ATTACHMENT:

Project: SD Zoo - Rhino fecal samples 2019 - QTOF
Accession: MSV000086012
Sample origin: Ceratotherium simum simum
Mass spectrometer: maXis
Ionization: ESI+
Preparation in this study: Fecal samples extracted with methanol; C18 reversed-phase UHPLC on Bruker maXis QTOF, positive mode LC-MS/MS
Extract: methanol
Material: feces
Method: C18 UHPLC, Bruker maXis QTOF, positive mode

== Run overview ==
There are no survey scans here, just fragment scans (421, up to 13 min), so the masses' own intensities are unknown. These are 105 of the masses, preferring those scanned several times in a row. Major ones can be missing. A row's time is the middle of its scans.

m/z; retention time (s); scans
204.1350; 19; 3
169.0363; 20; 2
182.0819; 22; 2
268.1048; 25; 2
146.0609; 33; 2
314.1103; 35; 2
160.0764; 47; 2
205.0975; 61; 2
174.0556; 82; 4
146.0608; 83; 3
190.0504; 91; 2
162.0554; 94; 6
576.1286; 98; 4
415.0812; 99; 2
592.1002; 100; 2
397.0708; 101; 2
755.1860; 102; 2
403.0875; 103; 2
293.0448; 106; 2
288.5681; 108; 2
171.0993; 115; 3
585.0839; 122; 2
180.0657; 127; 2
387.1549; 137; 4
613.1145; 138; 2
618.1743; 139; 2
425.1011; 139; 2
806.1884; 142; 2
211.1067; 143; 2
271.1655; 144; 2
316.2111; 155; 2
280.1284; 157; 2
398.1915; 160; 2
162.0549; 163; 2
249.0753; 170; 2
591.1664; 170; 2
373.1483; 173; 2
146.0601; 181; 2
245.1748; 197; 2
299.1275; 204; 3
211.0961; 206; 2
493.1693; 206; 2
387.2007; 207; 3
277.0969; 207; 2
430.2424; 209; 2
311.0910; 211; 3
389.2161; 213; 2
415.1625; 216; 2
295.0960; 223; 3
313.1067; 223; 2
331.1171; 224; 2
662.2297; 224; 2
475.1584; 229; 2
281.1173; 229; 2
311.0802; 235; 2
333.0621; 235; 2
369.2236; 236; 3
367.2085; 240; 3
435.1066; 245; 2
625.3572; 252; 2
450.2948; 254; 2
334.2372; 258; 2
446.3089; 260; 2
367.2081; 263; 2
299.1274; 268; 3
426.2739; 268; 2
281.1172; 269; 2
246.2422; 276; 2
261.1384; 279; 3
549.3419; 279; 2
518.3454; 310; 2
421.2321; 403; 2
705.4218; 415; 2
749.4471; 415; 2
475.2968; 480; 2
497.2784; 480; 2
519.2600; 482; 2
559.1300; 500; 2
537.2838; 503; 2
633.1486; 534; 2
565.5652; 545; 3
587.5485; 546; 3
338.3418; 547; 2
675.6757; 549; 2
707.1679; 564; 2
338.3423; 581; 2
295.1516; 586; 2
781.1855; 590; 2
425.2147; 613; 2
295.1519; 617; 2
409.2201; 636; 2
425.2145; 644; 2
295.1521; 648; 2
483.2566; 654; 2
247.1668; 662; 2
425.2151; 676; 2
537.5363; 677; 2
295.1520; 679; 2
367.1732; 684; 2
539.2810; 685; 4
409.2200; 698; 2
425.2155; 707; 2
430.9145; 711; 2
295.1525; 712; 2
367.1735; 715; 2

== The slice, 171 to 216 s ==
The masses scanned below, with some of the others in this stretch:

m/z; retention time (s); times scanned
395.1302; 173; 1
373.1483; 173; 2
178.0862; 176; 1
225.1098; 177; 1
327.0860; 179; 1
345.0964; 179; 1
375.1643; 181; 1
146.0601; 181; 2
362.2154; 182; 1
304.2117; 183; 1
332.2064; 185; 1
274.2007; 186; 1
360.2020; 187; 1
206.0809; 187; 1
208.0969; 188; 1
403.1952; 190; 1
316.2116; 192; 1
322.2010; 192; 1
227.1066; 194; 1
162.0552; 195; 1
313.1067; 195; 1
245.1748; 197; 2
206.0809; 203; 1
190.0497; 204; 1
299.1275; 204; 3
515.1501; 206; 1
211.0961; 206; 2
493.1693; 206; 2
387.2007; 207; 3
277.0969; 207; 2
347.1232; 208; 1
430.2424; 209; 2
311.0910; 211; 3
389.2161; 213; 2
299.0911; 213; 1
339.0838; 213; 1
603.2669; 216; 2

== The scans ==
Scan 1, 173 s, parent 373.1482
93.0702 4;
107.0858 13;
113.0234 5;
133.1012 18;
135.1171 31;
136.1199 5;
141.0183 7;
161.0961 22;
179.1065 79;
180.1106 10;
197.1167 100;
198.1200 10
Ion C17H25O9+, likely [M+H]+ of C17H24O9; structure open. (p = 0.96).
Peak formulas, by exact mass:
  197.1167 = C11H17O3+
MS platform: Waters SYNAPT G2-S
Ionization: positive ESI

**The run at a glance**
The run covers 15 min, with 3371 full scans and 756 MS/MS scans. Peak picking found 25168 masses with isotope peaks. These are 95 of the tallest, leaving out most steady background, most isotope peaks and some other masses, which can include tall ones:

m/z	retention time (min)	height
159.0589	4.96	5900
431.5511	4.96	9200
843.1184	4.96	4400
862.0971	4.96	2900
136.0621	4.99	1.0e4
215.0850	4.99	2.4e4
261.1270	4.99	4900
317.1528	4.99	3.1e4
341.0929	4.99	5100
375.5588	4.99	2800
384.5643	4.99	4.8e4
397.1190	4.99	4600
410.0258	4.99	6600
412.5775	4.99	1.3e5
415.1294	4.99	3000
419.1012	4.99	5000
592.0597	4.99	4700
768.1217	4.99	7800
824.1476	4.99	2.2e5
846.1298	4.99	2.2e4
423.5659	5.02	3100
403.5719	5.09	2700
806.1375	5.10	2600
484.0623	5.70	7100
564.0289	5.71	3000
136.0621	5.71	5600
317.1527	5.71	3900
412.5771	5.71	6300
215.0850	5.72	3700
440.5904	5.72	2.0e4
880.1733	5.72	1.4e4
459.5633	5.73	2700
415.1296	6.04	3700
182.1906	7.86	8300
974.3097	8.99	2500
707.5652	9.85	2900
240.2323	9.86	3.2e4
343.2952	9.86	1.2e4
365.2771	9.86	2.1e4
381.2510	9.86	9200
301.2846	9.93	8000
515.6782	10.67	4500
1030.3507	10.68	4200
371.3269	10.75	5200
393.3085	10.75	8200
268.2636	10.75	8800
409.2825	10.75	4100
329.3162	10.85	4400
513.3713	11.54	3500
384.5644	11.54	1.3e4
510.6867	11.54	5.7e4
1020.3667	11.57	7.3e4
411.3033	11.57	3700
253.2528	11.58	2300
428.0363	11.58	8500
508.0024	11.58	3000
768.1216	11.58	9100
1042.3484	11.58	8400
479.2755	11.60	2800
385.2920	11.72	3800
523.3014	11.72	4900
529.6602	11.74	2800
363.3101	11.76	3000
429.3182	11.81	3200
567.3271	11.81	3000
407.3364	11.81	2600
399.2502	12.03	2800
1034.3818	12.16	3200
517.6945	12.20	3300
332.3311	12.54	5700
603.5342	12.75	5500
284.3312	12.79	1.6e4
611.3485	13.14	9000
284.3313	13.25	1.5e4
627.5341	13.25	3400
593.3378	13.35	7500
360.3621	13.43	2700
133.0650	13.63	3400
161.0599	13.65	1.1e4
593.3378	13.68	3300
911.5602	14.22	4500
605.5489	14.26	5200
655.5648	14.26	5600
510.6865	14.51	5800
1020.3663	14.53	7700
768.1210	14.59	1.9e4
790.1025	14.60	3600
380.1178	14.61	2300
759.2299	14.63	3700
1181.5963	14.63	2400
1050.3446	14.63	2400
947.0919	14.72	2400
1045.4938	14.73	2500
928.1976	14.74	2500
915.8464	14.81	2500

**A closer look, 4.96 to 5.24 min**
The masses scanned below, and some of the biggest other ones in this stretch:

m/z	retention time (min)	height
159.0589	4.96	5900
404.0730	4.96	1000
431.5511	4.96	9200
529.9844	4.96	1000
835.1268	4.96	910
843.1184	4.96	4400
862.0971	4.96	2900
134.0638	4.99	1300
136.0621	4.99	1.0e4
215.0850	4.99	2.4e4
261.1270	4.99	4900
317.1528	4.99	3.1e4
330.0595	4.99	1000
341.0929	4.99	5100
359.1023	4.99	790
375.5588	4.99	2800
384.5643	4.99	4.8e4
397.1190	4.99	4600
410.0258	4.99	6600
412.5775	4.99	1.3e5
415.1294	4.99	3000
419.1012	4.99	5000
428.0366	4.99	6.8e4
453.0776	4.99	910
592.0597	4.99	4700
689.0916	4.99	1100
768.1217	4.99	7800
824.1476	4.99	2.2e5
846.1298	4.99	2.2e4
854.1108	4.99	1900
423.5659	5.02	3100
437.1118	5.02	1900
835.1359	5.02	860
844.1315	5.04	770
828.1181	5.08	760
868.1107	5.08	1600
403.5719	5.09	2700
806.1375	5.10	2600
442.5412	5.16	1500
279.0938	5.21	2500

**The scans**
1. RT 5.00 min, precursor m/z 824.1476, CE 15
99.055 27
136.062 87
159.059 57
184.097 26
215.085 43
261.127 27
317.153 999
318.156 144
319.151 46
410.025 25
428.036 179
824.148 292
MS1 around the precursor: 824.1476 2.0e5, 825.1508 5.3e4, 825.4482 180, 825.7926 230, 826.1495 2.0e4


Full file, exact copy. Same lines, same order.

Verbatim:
Project: SD Zoo - Rhino fecal samples 2019 - QTOF
Accession: MSV000086012
Sample origin: Ceratotherium simum simum
Mass spectrometer: maXis
Ionization: ESI+
Preparation in this study: Fecal samples extracted with methanol; C18 reversed-phase UHPLC on Bruker maXis QTOF, positive mode LC-MS/MS
Extract: methanol
Material: feces
Method: C18 UHPLC, Bruker maXis QTOF, positive mode

== Run overview ==
There are no survey scans here, just fragment scans (421, up to 13 min), so the masses' own intensities are unknown. These are 105 of the masses, preferring those scanned several times in a row. Major ones can be missing. A row's time is the middle of its scans.

m/z; retention time (s); scans
204.1350; 19; 3
169.0363; 20; 2
182.0819; 22; 2
268.1048; 25; 2
146.0609; 33; 2
314.1103; 35; 2
160.0764; 47; 2
205.0975; 61; 2
174.0556; 82; 4
146.0608; 83; 3
190.0504; 91; 2
162.0554; 94; 6
576.1286; 98; 4
415.0812; 99; 2
592.1002; 100; 2
397.0708; 101; 2
755.1860; 102; 2
403.0875; 103; 2
293.0448; 106; 2
288.5681; 108; 2
171.0993; 115; 3
585.0839; 122; 2
180.0657; 127; 2
387.1549; 137; 4
613.1145; 138; 2
618.1743; 139; 2
425.1011; 139; 2
806.1884; 142; 2
211.1067; 143; 2
271.1655; 144; 2
316.2111; 155; 2
280.1284; 157; 2
398.1915; 160; 2
162.0549; 163; 2
249.0753; 170; 2
591.1664; 170; 2
373.1483; 173; 2
146.0601; 181; 2
245.1748; 197; 2
299.1275; 204; 3
211.0961; 206; 2
493.1693; 206; 2
387.2007; 207; 3
277.0969; 207; 2
430.2424; 209; 2
311.0910; 211; 3
389.2161; 213; 2
415.1625; 216; 2
295.0960; 223; 3
313.1067; 223; 2
331.1171; 224; 2
662.2297; 224; 2
475.1584; 229; 2
281.1173; 229; 2
311.0802; 235; 2
333.0621; 235; 2
369.2236; 236; 3
367.2085; 240; 3
435.1066; 245; 2
625.3572; 252; 2
450.2948; 254; 2
334.2372; 258; 2
446.3089; 260; 2
367.2081; 263; 2
299.1274; 268; 3
426.2739; 268; 2
281.1172; 269; 2
246.2422; 276; 2
261.1384; 279; 3
549.3419; 279; 2
518.3454; 310; 2
421.2321; 403; 2
705.4218; 415; 2
749.4471; 415; 2
475.2968; 480; 2
497.2784; 480; 2
519.2600; 482; 2
559.1300; 500; 2
537.2838; 503; 2
633.1486; 534; 2
565.5652; 545; 3
587.5485; 546; 3
338.3418; 547; 2
675.6757; 549; 2
707.1679; 564; 2
338.3423; 581; 2
295.1516; 586; 2
781.1855; 590; 2
425.2147; 613; 2
295.1519; 617; 2
409.2201; 636; 2
425.2145; 644; 2
295.1521; 648; 2
483.2566; 654; 2
247.1668; 662; 2
425.2151; 676; 2
537.5363; 677; 2
295.1520; 679; 2
367.1732; 684; 2
539.2810; 685; 4
409.2200; 698; 2
425.2155; 707; 2
430.9145; 711; 2
295.1525; 712; 2
367.1735; 715; 2

== The slice, 171 to 216 s ==
The masses scanned below, with some of the others in this stretch:

m/z; retention time (s); times scanned
395.1302; 173; 1
373.1483; 173; 2
178.0862; 176; 1
225.1098; 177; 1
327.0860; 179; 1
345.0964; 179; 1
375.1643; 181; 1
146.0601; 181; 2
362.2154; 182; 1
304.2117; 183; 1
332.2064; 185; 1
274.2007; 186; 1
360.2020; 187; 1
206.0809; 187; 1
208.0969; 188; 1
403.1952; 190; 1
316.2116; 192; 1
322.2010; 192; 1
227.1066; 194; 1
162.0552; 195; 1
313.1067; 195; 1
245.1748; 197; 2
206.0809; 203; 1
190.0497; 204; 1
299.1275; 204; 3
515.1501; 206; 1
211.0961; 206; 2
493.1693; 206; 2
387.2007; 207; 3
277.0969; 207; 2
347.1232; 208; 1
430.2424; 209; 2
311.0910; 211; 3
389.2161; 213; 2
299.0911; 213; 1
339.0838; 213; 1
603.2669; 216; 2

== The scans ==
Scan 1, 173 s, parent 373.1482
93.0702 4;
107.0858 13;
113.0234 5;
133.1012 18;
135.1171 31;
136.1199 5;
141.0183 7;
161.0961 22;
179.1065 79;
180.1106 10;
197.1167 100;
198.1200 10
Ion C17H25O9+, likely [M+H]+ of C17H24O9; structure open. (p = 0.96).
Peak formulas, by exact mass:
  197.1167 = C11H17O3+
MS platform: Waters SYNAPT G2-S
Ionization: positive ESI

**The run at a glance**
The run covers 15 min, with 3371 full scans and 756 MS/MS scans. Peak picking found 25168 masses with isotope peaks. These are 95 of the tallest, leaving out most steady background, most isotope peaks and some other masses, which can include tall ones:

m/z	retention time (min)	height
159.0589	4.96	5900
431.5511	4.96	9200
843.1184	4.96	4400
862.0971	4.96	2900
136.0621	4.99	1.0e4
215.0850	4.99	2.4e4
261.1270	4.99	4900
317.1528	4.99	3.1e4
341.0929	4.99	5100
375.5588	4.99	2800
384.5643	4.99	4.8e4
397.1190	4.99	4600
410.0258	4.99	6600
412.5775	4.99	1.3e5
415.1294	4.99	3000
419.1012	4.99	5000
592.0597	4.99	4700
768.1217	4.99	7800
824.1476	4.99	2.2e5
846.1298	4.99	2.2e4
423.5659	5.02	3100
403.5719	5.09	2700
806.1375	5.10	2600
484.0623	5.70	7100
564.0289	5.71	3000
136.0621	5.71	5600
317.1527	5.71	3900
412.5771	5.71	6300
215.0850	5.72	3700
440.5904	5.72	2.0e4
880.1733	5.72	1.4e4
459.5633	5.73	2700
415.1296	6.04	3700
182.1906	7.86	8300
974.3097	8.99	2500
707.5652	9.85	2900
240.2323	9.86	3.2e4
343.2952	9.86	1.2e4
365.2771	9.86	2.1e4
381.2510	9.86	9200
301.2846	9.93	8000
515.6782	10.67	4500
1030.3507	10.68	4200
371.3269	10.75	5200
393.3085	10.75	8200
268.2636	10.75	8800
409.2825	10.75	4100
329.3162	10.85	4400
513.3713	11.54	3500
384.5644	11.54	1.3e4
510.6867	11.54	5.7e4
1020.3667	11.57	7.3e4
411.3033	11.57	3700
253.2528	11.58	2300
428.0363	11.58	8500
508.0024	11.58	3000
768.1216	11.58	9100
1042.3484	11.58	8400
479.2755	11.60	2800
385.2920	11.72	3800
523.3014	11.72	4900
529.6602	11.74	2800
363.3101	11.76	3000
429.3182	11.81	3200
567.3271	11.81	3000
407.3364	11.81	2600
399.2502	12.03	2800
1034.3818	12.16	3200
517.6945	12.20	3300
332.3311	12.54	5700
603.5342	12.75	5500
284.3312	12.79	1.6e4
611.3485	13.14	9000
284.3313	13.25	1.5e4
627.5341	13.25	3400
593.3378	13.35	7500
360.3621	13.43	2700
133.0650	13.63	3400
161.0599	13.65	1.1e4
593.3378	13.68	3300
911.5602	14.22	4500
605.5489	14.26	5200
655.5648	14.26	5600
510.6865	14.51	5800
1020.3663	14.53	7700
768.1210	14.59	1.9e4
790.1025	14.60	3600
380.1178	14.61	2300
759.2299	14.63	3700
1181.5963	14.63	2400
1050.3446	14.63	2400
947.0919	14.72	2400
1045.4938	14.73	2500
928.1976	14.74	2500
915.8464	14.81	2500

**A closer look, 4.96 to 5.24 min**
The masses scanned below, and some of the biggest other ones in this stretch:

m/z	retention time (min)	height
159.0589	4.96	5900
404.0730	4.96	1000
431.5511	4.96	9200
529.9844	4.96	1000
835.1268	4.96	910
843.1184	4.96	4400
862.0971	4.96	2900
134.0638	4.99	1300
136.0621	4.99	1.0e4
215.0850	4.99	2.4e4
261.1270	4.99	4900
317.1528	4.99	3.1e4
330.0595	4.99	1000
341.0929	4.99	5100
359.1023	4.99	790
375.5588	4.99	2800
384.5643	4.99	4.8e4
397.1190	4.99	4600
410.0258	4.99	6600
412.5775	4.99	1.3e5
415.1294	4.99	3000
419.1012	4.99	5000
428.0366	4.99	6.8e4
453.0776	4.99	910
592.0597	4.99	4700
689.0916	4.99	1100
768.1217	4.99	7800
824.1476	4.99	2.2e5
846.1298	4.99	2.2e4
854.1108	4.99	1900
423.5659	5.02	3100
437.1118	5.02	1900
835.1359	5.02	860
844.1315	5.04	770
828.1181	5.08	760
868.1107	5.08	1600
403.5719	5.09	2700
806.1375	5.10	2600
442.5412	5.16	1500
279.0938	5.21	2500

**The scans**
1. RT 5.00 min, precursor m/z 824.1476, CE 15
99.055 27
136.062 87
159.059 57
184.097 26
215.085 43
261.127 27
317.153 999
318.156 144
319.151 46
410.025 25
428.036 179
824.148 292
MS1 around the precursor: 824.1476 2.0e5, 825.1508 5.3e4, 825.4482 180, 825.7926 230, 826.1495 2.0e4